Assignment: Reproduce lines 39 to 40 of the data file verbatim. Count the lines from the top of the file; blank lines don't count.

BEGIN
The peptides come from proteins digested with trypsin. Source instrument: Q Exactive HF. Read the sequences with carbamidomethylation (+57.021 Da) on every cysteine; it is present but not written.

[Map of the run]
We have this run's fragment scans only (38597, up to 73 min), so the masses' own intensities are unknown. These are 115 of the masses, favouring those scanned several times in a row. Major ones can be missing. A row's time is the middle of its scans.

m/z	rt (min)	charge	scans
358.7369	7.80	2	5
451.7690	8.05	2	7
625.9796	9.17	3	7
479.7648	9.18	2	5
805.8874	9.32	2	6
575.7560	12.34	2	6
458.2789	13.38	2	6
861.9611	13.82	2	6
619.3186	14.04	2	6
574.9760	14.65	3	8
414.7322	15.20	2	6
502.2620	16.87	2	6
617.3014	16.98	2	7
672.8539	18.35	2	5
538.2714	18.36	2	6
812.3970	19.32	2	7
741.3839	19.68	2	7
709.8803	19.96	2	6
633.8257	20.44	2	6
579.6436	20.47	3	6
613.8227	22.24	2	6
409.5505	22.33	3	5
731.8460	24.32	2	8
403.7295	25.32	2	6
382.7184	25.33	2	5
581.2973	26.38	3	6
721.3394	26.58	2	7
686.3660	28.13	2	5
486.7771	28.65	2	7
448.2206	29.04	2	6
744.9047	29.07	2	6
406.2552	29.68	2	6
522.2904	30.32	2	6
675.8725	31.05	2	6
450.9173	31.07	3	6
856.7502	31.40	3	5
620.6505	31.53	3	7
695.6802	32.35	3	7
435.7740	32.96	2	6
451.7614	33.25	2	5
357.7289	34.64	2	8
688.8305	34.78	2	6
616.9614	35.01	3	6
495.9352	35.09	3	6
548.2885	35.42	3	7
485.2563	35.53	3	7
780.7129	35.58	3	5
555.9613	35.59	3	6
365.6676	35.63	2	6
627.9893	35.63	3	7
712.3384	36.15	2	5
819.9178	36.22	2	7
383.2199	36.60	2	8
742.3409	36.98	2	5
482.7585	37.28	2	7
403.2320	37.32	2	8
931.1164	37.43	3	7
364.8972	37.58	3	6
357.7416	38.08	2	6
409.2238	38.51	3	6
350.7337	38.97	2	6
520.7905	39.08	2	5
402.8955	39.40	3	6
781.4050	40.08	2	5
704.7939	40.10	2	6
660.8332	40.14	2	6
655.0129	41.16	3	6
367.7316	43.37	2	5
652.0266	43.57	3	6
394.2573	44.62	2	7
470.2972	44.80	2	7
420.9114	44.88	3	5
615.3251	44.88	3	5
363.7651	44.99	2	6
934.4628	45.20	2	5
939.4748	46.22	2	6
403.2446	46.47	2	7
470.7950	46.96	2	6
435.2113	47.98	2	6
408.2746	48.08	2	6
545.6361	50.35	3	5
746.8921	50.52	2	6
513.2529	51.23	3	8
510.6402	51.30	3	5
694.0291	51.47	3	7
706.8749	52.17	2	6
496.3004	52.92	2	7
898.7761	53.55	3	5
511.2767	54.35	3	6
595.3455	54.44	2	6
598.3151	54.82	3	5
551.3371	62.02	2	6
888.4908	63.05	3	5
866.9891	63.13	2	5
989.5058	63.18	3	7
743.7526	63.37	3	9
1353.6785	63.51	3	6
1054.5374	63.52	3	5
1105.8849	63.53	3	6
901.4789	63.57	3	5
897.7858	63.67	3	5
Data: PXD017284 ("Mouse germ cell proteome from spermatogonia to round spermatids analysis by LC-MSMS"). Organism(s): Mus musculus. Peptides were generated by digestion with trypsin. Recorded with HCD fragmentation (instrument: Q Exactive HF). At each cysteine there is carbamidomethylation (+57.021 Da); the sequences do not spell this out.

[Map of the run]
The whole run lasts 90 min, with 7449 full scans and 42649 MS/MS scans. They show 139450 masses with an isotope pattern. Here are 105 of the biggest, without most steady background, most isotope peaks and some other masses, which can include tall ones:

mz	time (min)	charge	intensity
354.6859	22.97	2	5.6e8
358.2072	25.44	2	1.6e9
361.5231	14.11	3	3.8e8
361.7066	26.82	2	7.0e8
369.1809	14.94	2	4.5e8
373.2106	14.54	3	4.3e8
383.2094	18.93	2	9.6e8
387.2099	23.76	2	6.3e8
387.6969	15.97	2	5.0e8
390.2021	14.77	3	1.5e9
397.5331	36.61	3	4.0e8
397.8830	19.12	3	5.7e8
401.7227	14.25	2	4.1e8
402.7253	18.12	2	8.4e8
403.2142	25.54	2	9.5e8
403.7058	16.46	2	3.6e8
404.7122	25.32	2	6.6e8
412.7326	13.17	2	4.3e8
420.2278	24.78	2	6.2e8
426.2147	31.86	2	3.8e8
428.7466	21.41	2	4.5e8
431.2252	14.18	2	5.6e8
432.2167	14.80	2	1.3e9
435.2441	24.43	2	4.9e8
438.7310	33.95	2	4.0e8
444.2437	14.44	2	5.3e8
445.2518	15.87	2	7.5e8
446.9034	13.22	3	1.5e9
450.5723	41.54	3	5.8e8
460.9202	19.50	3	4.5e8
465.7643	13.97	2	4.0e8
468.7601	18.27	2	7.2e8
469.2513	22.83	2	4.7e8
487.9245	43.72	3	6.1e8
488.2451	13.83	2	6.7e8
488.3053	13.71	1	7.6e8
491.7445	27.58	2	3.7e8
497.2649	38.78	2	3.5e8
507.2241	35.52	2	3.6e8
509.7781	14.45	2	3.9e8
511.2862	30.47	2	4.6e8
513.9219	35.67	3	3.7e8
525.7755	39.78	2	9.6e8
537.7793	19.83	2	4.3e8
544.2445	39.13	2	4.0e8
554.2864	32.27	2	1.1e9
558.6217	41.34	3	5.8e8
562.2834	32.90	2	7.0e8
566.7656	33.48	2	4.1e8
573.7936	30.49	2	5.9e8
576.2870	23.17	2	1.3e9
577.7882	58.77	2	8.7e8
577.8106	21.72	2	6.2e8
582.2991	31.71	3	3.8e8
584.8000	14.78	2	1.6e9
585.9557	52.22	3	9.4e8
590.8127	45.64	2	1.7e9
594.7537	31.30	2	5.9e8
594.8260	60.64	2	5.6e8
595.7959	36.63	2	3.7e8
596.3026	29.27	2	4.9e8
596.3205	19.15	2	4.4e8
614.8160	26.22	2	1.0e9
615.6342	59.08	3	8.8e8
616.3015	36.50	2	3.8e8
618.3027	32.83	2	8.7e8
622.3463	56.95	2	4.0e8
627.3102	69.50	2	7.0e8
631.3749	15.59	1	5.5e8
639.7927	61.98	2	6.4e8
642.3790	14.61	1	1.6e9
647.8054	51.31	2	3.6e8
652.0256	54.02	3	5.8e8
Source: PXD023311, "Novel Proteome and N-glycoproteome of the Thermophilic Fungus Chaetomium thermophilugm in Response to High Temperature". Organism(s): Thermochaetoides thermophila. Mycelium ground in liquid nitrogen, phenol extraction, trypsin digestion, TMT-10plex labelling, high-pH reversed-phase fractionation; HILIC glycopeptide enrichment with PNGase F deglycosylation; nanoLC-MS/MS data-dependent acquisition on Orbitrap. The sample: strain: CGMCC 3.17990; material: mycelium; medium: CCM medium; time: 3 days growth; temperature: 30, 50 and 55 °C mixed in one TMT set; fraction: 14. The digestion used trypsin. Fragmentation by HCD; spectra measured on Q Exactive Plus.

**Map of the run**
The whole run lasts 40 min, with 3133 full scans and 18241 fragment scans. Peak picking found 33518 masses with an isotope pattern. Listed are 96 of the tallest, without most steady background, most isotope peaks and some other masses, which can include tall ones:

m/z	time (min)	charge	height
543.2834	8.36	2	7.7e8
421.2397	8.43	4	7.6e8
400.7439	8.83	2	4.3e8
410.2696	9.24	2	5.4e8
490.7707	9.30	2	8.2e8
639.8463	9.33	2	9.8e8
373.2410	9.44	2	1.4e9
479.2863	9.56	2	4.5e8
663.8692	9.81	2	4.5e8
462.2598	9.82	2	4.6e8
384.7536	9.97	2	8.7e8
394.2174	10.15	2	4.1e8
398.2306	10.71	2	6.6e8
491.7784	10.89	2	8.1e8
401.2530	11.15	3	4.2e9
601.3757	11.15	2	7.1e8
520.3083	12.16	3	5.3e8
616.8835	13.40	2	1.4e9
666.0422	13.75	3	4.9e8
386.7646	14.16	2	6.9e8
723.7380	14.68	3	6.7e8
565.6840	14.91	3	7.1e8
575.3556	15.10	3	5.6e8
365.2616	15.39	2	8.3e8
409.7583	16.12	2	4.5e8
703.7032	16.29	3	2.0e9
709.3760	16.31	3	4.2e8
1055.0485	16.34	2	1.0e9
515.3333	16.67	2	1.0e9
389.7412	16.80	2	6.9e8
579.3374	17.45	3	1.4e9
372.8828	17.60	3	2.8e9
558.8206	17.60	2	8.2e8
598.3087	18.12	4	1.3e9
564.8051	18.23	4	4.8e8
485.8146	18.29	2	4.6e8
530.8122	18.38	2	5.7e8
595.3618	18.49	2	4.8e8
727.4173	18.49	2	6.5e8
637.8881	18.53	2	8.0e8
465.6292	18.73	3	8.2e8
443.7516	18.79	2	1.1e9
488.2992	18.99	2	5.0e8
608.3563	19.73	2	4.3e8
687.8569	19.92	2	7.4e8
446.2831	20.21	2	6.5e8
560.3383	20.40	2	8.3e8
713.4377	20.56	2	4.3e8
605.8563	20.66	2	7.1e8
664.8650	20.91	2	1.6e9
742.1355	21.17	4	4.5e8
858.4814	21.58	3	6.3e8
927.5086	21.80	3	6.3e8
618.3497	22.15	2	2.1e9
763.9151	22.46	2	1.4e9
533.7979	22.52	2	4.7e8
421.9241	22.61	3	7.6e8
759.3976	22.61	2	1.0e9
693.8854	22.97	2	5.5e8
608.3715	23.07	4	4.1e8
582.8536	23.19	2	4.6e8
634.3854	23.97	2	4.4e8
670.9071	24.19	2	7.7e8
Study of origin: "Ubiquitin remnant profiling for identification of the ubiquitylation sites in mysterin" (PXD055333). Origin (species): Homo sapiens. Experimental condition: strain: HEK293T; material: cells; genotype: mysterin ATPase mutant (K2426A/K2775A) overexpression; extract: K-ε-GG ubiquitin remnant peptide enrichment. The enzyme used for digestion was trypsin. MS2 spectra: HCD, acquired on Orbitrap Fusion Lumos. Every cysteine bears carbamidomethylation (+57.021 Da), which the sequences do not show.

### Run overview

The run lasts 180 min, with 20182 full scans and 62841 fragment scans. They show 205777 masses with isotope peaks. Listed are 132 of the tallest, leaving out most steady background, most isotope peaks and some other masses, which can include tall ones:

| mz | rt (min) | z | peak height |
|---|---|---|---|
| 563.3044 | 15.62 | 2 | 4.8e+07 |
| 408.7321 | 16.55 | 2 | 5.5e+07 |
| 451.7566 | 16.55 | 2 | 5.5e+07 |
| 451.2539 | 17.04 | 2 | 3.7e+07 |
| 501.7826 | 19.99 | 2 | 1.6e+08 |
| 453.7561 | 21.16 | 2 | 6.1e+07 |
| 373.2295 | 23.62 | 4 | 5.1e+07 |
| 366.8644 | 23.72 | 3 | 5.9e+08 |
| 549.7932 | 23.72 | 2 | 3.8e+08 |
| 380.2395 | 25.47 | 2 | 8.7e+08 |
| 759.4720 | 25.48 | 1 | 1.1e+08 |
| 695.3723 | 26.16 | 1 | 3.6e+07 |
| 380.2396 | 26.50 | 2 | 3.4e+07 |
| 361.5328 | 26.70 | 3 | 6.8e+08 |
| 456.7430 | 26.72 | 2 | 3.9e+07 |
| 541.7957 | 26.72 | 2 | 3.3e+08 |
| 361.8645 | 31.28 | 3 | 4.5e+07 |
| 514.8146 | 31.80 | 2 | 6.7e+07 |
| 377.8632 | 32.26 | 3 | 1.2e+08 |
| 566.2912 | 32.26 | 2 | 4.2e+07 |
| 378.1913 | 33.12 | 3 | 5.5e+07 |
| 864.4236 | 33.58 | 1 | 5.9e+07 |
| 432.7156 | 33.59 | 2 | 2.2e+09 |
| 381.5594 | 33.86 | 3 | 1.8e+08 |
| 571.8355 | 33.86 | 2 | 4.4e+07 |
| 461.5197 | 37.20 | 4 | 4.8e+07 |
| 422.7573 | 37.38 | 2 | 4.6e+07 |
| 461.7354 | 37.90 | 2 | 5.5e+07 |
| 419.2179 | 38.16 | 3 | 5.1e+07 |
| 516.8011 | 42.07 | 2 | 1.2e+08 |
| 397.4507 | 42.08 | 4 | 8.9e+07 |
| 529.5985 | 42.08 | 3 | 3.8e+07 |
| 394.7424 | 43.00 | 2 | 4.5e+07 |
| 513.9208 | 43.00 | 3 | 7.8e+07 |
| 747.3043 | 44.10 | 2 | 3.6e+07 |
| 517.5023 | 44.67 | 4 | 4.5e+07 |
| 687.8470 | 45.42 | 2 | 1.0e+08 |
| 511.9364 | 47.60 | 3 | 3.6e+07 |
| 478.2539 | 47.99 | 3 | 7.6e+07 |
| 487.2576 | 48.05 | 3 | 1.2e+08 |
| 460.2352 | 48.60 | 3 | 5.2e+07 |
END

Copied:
450.9173	31.07	3	6
856.7502	31.40	3	5